They met all the amazing people powering the programs of the Center, they learned how the LA Gay & Lesbian Center grew to be the world’s largest LGBT organization, they encountered stars using their glitz for the good cause and they participated in a truly life-changing bicycle ride to end AIDS.
Their travels are captured in this documentary – watch, enjoy and be inspired!
29 July 2010: the German city of Cologne is facing a miracle. More than 10.000 athletes from over 70 countries are gathered in town to take part in the biggest sports and cultural festival in the world: the Gay Games. The motto is “Be part of it!” and people from all ages and sexualities have answered the call. For a whole week lesbian, gay, transgender and straight people compete and party with each other, showing the globe how healthy and fun inclusion can be.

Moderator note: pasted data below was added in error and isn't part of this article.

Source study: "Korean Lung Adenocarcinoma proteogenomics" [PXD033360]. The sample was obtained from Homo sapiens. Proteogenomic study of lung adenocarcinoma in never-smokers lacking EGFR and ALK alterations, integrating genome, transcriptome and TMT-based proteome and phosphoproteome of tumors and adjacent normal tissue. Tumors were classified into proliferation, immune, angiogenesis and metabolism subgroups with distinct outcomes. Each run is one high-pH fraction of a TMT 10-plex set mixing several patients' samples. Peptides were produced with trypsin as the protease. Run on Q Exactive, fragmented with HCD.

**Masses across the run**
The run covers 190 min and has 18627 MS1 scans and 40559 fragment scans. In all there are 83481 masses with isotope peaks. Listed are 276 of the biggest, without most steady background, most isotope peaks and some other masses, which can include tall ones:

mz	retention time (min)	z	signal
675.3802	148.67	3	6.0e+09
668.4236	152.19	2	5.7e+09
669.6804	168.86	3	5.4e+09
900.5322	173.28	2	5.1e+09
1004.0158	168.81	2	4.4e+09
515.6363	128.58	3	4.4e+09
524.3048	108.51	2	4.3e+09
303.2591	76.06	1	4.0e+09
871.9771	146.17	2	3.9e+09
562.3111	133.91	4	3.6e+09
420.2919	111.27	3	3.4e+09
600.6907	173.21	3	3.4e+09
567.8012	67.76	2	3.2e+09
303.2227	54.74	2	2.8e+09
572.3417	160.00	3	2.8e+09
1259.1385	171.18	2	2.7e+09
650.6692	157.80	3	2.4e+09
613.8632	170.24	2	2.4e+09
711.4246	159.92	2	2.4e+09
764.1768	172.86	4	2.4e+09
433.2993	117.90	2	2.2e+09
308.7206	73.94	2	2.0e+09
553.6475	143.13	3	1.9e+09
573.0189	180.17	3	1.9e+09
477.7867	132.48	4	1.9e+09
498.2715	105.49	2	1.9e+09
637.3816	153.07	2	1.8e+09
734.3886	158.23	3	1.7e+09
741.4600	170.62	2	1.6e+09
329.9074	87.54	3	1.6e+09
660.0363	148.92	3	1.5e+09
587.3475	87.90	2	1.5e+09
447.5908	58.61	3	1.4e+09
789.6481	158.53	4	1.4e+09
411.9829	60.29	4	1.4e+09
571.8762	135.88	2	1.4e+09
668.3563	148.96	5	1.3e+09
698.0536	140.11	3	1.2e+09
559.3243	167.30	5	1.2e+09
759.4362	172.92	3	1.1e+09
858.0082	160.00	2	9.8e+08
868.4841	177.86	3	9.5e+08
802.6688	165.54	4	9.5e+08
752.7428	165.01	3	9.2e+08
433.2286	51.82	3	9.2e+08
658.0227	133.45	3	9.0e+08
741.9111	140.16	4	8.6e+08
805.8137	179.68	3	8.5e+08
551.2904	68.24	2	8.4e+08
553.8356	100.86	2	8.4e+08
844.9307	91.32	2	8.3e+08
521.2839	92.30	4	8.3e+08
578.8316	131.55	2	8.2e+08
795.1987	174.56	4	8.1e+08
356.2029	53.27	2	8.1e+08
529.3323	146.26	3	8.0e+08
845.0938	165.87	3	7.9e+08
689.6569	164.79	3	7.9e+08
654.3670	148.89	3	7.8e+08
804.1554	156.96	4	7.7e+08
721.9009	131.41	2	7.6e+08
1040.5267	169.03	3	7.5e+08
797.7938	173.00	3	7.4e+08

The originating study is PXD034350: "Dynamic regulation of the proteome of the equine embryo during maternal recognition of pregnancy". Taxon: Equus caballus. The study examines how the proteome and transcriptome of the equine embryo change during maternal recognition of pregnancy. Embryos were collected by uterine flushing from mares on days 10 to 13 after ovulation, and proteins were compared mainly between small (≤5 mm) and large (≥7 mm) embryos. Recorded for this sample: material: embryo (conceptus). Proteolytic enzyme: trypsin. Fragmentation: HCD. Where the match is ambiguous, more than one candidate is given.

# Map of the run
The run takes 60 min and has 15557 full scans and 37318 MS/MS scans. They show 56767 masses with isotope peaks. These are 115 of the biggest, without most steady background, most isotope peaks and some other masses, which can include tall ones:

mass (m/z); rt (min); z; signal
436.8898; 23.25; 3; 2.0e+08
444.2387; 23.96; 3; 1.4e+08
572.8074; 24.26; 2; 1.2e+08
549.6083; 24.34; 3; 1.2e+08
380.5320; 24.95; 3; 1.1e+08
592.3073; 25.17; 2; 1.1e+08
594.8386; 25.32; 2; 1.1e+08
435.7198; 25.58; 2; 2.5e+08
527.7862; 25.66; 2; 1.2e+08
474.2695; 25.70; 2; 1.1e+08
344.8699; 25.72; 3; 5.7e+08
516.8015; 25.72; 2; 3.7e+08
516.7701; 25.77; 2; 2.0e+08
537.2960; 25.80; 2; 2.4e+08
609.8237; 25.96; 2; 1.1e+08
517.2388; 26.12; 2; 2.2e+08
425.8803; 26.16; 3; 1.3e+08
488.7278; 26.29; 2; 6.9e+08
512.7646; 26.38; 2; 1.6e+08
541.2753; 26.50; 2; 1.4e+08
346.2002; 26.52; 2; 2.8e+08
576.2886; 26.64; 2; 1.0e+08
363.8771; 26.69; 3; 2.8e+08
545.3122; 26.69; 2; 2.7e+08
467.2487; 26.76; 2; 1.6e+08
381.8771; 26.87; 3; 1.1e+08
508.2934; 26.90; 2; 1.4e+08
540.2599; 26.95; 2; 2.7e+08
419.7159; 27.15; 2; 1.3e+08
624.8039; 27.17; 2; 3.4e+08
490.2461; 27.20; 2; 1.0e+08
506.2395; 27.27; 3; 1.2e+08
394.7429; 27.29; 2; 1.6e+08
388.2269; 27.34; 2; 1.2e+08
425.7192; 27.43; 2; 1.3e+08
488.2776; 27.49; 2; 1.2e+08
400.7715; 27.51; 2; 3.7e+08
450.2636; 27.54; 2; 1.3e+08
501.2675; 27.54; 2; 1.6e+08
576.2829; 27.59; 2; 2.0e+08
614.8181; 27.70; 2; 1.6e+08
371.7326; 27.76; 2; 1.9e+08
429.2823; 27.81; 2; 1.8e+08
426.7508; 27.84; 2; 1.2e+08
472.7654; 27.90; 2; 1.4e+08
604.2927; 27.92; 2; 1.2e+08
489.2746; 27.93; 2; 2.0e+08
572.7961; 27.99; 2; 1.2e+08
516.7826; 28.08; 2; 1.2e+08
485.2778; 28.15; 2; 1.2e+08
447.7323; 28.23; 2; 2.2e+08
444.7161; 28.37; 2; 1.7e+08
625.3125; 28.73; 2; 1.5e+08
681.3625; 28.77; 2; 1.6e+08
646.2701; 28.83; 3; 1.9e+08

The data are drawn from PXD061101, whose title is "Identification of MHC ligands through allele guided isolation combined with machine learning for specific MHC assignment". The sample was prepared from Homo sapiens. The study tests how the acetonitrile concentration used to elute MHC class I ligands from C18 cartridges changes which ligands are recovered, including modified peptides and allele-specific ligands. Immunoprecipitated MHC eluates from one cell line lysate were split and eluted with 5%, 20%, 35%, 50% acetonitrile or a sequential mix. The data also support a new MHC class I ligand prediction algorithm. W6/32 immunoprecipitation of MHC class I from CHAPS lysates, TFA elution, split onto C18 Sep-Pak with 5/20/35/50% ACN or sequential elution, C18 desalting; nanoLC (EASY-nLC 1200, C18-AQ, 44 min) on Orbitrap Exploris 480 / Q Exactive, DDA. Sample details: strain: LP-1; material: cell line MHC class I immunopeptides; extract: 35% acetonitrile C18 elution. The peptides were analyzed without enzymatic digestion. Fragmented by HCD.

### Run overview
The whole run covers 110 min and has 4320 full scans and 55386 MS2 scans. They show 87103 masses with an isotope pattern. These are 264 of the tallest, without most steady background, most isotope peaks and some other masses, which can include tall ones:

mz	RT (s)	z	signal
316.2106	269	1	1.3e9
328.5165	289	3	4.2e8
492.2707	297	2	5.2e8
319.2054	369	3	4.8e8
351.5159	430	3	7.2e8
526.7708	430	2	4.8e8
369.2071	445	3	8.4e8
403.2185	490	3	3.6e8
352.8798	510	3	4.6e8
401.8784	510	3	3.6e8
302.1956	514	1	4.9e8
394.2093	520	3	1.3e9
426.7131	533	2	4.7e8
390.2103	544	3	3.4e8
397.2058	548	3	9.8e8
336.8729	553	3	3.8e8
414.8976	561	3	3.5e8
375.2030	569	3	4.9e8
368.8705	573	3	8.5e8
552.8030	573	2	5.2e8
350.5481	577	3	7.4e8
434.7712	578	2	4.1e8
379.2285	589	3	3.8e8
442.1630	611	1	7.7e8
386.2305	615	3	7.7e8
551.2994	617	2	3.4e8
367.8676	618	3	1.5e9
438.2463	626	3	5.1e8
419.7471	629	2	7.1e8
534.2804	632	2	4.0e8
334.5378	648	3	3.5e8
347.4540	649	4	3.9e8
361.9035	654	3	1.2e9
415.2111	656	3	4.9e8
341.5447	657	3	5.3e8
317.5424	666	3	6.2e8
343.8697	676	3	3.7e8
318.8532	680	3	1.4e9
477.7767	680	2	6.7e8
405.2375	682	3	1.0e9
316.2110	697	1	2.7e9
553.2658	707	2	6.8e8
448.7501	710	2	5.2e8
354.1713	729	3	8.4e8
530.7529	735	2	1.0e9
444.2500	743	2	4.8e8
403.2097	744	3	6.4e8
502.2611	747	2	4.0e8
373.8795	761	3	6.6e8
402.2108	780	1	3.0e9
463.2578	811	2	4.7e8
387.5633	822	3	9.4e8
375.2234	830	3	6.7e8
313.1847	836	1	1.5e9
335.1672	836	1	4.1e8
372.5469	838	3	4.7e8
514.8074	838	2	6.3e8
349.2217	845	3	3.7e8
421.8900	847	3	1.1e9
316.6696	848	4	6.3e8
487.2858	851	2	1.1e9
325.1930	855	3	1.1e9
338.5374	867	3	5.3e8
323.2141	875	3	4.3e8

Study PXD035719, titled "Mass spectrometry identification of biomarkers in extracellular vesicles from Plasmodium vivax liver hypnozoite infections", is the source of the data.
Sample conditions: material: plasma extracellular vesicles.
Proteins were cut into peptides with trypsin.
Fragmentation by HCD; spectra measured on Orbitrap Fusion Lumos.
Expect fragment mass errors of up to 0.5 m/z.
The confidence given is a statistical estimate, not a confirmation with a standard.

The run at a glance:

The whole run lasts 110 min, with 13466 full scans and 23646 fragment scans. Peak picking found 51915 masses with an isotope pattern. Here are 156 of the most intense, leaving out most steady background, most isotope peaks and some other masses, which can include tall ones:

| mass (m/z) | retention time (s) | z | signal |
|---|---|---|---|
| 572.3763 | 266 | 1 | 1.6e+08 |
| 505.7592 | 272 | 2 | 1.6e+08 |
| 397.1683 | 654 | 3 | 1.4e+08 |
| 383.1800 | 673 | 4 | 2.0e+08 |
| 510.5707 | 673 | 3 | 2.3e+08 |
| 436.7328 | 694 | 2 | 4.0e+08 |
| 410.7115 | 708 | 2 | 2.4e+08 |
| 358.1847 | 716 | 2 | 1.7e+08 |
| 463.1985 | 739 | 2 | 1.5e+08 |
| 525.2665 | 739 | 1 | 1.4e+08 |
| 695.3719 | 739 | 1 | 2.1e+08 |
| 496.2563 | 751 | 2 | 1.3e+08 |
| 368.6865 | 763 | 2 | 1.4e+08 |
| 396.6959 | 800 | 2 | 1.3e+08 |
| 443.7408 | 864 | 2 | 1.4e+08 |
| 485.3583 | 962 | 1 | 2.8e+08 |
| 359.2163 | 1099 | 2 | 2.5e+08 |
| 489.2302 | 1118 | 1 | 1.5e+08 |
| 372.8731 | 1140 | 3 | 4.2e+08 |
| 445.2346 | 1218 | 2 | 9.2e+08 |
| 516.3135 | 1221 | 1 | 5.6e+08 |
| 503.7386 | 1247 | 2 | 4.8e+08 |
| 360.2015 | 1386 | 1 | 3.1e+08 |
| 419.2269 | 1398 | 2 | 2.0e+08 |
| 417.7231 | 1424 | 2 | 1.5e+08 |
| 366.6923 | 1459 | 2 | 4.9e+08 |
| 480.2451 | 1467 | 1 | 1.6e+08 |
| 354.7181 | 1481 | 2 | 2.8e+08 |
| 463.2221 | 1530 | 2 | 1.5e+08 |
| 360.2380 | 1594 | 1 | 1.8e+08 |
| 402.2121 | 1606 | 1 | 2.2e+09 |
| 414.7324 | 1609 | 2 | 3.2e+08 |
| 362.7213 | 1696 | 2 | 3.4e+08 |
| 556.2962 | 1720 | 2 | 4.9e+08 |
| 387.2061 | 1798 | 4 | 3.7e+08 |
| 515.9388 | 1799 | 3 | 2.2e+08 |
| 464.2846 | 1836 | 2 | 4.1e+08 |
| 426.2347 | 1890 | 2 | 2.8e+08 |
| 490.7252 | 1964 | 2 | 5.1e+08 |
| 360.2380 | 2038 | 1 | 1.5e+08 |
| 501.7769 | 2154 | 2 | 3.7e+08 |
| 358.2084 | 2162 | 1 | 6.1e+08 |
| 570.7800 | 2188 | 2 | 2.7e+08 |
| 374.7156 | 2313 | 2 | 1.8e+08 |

Queer Comrades was the only Mainland Chinese media invited, and we had a blast covering the event. We cheered for our favorite participants, we goggled at spectacular sports performances, we were astounded by the gay atmosphere all around and we managed to capture all of our favorite moments for you to see. Enjoy our documentary, and make sure you start training for the next edition of the Gay Games in 2014!
TIME: Friday 27 August 2010, 20.00 pm
PLACE: Beijing LGBT Center
Premiere Party! With the new documentary “The Cream of the Queer Crop”, Queer Comrades takes you to the Chinese LGBT frontlines, where we talk to 10 activists connected by the common goal of achieving positive change in society. Join us for a night of queer inspiration and meet some of China’s prime gay activists in person!